Leo (of Trinidadian origin) Dillon was American artists born on March 2, 1933 in New York. He met his wife, Diane, at the Parsons School of Design in New York in 1953, graduated in 1956 with degrees in graphic design and got married in 1957. Since then, they have been working in collaboration, illustrating several children’s books. Amongst others, they illustrated The Ring in the Prairie (1970), Whirlwind is a Ghost Dancing (1974), Songs and Stories from Uganda (1974), Aida (1990), Earth Mother (2005). Their son, Lionel, also became an artist and joined them in illustrating Pish, Posh, Said Hieronymus Bosch (1991) and others. Their works can be found in the Metropolitan Museum of Art and the Brooklyn Museum. Their works have been noted to cover ethno-racial diversity. Leo died in 2012 from lung cancer.


Sources: 

illustrationhistory.org (accessed: July 30, 2021).

en.wikipedia.org (accessed: July 30, 2021).


Bio prepared by Eleanor Anneh Dasi, ENS, The University of Yaoundé I, wandasi5@yahoo.com


Female portrait

Patricia C. McKissack (Author)

Patricia C. McKissack was an African-American writer born in Nashville, Tennessee in 1944. She got married to Fredrick McKissack with whom she wrote over a hundred books, many of which are based on stories told to her by her mother and grandparents about the African-American experience. She also wrote under the names L'Ann Carwell and Pat McKissack. She was a board member of the National Children’s Book and Literacy Alliance. As an American author in children’s literature, biographical and historical fiction and folktales, she authored many books among which: Sojourner Truth: A Voice of Freedom, Flossie and Fox, Mirany and Brother Vlind and Never Forgotten, which won the 2012 PEN/Steven Kroll Award. Apart from this, she has won several awards including Coretta Scott King Award and Jane Addams Children’s Book Award both in 1990 for A Long Hard Journey: The Story of the Pullman Porter (which she co-authored with her husband). She died in 2017.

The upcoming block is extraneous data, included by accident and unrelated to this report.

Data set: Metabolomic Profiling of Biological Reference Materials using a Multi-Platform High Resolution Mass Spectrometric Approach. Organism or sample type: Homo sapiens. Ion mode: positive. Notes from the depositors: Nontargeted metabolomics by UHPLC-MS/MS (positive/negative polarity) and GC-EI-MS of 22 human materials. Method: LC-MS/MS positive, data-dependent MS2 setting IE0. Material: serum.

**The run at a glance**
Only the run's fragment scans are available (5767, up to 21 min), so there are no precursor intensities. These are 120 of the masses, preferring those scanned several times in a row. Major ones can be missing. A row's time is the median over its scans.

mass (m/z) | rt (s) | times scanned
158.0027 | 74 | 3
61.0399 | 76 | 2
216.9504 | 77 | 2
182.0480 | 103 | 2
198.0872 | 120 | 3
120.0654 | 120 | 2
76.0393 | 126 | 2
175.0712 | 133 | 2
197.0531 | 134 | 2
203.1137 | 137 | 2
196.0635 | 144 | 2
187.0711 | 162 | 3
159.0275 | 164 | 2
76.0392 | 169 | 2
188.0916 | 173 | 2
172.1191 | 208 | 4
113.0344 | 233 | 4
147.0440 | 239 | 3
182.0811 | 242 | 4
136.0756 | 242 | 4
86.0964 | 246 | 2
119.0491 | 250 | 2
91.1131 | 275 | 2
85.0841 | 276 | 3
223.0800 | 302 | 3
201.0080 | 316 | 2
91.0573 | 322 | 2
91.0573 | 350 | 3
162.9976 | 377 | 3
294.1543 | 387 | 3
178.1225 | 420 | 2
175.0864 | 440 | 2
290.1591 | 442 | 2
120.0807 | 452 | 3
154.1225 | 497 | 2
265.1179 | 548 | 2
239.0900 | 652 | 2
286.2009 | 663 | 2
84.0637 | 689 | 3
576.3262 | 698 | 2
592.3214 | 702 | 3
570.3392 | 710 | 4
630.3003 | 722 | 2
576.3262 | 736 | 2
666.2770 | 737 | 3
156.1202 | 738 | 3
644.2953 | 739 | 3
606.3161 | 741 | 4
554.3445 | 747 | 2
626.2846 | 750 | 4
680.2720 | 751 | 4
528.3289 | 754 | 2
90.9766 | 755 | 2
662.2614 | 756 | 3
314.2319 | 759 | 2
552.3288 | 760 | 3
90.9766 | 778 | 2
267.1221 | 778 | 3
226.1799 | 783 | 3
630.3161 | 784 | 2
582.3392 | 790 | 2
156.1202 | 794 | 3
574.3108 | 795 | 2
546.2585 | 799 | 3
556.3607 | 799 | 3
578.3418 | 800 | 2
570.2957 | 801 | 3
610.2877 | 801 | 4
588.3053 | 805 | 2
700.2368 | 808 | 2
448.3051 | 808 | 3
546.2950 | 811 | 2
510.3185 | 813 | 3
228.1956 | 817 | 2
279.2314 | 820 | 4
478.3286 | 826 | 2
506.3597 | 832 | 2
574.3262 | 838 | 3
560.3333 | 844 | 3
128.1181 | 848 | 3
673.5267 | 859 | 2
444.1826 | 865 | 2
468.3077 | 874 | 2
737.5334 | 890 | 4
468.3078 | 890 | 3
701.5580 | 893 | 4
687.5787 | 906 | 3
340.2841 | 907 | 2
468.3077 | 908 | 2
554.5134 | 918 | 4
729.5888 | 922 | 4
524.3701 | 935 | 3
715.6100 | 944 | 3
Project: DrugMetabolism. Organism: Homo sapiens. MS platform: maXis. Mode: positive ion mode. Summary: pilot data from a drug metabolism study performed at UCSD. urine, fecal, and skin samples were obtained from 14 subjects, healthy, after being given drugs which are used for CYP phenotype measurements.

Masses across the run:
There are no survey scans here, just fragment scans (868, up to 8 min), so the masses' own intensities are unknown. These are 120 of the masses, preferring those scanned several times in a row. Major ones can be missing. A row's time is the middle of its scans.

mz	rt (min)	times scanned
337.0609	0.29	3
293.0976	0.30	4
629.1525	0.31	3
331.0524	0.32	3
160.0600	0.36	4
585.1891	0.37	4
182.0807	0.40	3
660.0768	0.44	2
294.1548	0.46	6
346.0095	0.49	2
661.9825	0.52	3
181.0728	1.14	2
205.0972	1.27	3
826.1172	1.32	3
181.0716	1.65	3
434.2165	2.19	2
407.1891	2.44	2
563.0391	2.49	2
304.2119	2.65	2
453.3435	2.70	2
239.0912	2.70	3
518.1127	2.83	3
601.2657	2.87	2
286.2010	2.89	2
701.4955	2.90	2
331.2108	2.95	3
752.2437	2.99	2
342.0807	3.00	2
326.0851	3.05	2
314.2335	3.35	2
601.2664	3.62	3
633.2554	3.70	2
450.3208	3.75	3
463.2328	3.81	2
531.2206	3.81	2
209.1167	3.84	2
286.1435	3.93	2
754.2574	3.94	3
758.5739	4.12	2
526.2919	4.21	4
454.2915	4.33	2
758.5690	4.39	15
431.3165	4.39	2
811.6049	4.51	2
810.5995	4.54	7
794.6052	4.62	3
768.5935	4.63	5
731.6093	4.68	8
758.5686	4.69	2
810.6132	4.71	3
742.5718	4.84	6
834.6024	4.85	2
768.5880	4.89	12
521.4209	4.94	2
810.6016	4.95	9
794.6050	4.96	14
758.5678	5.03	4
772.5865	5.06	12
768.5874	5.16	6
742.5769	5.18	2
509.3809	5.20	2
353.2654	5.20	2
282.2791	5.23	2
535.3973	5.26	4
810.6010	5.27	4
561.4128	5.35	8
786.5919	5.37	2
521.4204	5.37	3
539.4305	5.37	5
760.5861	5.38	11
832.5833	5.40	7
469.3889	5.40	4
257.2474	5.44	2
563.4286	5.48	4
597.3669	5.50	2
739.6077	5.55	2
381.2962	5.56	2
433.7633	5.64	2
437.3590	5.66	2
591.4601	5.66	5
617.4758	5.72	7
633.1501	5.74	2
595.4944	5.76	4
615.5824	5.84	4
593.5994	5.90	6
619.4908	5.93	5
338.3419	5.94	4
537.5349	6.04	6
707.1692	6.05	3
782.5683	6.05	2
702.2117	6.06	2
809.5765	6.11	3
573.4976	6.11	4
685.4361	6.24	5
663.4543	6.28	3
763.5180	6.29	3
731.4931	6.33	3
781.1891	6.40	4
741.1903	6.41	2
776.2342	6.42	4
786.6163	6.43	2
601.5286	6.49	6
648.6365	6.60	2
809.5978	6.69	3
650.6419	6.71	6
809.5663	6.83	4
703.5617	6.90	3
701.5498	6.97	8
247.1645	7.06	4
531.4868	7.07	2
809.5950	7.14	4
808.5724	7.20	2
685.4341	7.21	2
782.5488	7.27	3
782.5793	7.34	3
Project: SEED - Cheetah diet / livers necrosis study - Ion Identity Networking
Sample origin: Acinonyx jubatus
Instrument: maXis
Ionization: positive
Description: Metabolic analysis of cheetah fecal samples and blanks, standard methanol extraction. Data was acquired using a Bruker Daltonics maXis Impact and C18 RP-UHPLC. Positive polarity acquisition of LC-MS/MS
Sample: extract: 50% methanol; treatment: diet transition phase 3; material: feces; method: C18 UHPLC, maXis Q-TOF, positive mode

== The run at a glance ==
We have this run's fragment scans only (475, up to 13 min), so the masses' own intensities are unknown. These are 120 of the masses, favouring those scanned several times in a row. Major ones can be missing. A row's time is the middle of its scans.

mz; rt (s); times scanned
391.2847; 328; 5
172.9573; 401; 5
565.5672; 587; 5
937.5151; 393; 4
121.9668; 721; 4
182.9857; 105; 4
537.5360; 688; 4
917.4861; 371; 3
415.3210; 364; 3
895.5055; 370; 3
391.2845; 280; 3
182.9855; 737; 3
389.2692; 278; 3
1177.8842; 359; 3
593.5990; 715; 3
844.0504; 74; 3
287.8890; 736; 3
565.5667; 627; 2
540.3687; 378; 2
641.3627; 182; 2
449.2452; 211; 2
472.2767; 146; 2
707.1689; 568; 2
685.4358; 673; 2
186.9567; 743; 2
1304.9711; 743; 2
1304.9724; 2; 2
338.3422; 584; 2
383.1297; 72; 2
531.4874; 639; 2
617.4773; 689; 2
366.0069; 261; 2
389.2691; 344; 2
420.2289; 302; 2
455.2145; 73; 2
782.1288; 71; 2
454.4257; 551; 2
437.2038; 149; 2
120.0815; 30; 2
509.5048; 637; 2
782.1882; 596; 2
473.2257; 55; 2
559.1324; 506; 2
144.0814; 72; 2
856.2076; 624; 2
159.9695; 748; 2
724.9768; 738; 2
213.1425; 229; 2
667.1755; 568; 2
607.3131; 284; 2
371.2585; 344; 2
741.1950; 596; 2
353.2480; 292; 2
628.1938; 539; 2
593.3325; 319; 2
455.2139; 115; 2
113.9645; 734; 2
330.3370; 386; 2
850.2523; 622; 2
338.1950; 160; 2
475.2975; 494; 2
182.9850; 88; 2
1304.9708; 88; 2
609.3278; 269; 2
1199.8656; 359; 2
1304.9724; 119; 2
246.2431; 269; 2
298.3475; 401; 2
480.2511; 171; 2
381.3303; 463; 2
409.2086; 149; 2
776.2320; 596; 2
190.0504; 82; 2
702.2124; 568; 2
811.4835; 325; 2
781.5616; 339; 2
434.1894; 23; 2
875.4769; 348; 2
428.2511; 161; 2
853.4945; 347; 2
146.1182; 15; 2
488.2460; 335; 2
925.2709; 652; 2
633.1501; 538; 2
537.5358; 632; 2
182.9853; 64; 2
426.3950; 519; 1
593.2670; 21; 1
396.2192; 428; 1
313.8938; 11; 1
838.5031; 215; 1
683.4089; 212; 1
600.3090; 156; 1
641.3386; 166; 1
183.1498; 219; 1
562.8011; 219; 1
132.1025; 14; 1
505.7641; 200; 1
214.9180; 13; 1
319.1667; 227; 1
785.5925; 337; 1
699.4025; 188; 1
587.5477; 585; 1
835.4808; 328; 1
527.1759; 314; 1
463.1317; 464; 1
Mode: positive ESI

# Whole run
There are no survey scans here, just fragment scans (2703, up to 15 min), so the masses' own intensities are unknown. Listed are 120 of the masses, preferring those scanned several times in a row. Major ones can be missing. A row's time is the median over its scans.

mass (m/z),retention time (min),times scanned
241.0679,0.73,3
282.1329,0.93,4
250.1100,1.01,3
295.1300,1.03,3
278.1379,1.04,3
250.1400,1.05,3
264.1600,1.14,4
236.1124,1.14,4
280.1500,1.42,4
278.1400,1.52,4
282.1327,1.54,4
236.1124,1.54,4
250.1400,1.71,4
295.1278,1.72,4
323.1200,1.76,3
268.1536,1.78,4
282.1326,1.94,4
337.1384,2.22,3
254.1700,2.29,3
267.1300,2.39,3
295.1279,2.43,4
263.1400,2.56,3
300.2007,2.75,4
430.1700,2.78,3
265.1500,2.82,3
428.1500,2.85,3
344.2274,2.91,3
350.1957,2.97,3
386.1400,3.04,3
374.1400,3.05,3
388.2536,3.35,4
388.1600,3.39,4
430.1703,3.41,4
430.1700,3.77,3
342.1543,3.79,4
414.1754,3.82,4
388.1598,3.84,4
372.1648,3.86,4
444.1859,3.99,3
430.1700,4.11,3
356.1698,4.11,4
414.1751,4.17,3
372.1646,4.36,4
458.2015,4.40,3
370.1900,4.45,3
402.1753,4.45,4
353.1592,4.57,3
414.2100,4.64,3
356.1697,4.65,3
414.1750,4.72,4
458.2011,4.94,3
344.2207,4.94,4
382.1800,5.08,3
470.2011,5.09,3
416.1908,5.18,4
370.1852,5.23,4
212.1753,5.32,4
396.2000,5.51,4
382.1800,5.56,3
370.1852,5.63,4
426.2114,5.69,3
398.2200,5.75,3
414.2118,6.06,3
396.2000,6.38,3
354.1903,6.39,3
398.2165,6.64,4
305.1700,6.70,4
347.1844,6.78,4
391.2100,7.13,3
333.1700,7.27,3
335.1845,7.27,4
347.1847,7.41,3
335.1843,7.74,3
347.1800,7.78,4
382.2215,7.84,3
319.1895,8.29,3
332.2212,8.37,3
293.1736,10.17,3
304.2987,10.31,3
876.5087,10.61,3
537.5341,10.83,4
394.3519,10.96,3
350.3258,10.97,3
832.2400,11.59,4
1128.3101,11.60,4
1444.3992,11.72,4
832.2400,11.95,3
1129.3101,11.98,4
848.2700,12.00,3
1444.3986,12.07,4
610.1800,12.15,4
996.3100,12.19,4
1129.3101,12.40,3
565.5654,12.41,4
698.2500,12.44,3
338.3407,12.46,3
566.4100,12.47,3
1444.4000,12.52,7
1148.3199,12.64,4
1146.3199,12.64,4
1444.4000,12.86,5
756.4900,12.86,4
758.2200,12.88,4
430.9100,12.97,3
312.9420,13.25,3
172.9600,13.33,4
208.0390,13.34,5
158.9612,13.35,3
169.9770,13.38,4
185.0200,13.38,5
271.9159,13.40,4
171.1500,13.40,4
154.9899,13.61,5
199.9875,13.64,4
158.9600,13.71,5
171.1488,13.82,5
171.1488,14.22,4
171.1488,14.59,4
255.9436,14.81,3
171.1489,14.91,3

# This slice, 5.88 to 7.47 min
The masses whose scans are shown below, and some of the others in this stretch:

Sources: 

en.wikipedia.org (accessed: July 30, 2021).

scholastic.com (accessed: July 30, 2021).


Bio prepared by Eleanor Anneh Dasi, ENS, The University of Yaoundé I, wandasi5@yahoo.com


Summary

The story opens with a griot’s warning that white folks will invade Africa, capture blacks, and sell them as goods. He recounts the story of Dinga, a well-respected blacksmith who, after losing his beloved wife, decides to raise his newborn baby boy all by himself. Although elderly women in the village advise him to remarry or give out his son as requires their culture and tradition, Dinga rather dedicates his son to the Mother Elements (the goddess of the earth, the goddess of the wind, the goddess of fire and the goddess of water) asking them to help him raise him. He names the baby Musafa which means only the universe is greater (p.12). Musafa grows up and becomes an interesting boy who learns life-sustaining values like courage, family bonds and love from daily discussions with the mother elements. During that period, griots, through their songs and drums, spread rumors of faraway inter-tribal wars and divisions caused by the whites who gradually invade Africa. Soon after, Musafa becomes his father’s apprentice as required by the family tradition, but he was not fully skilled like his father. Musafa suddenly disappears (he is captured by the white slave dealers), leaving Dinga devastated. He is bound by chains alongside other villagers for the horrible transatlantic journey.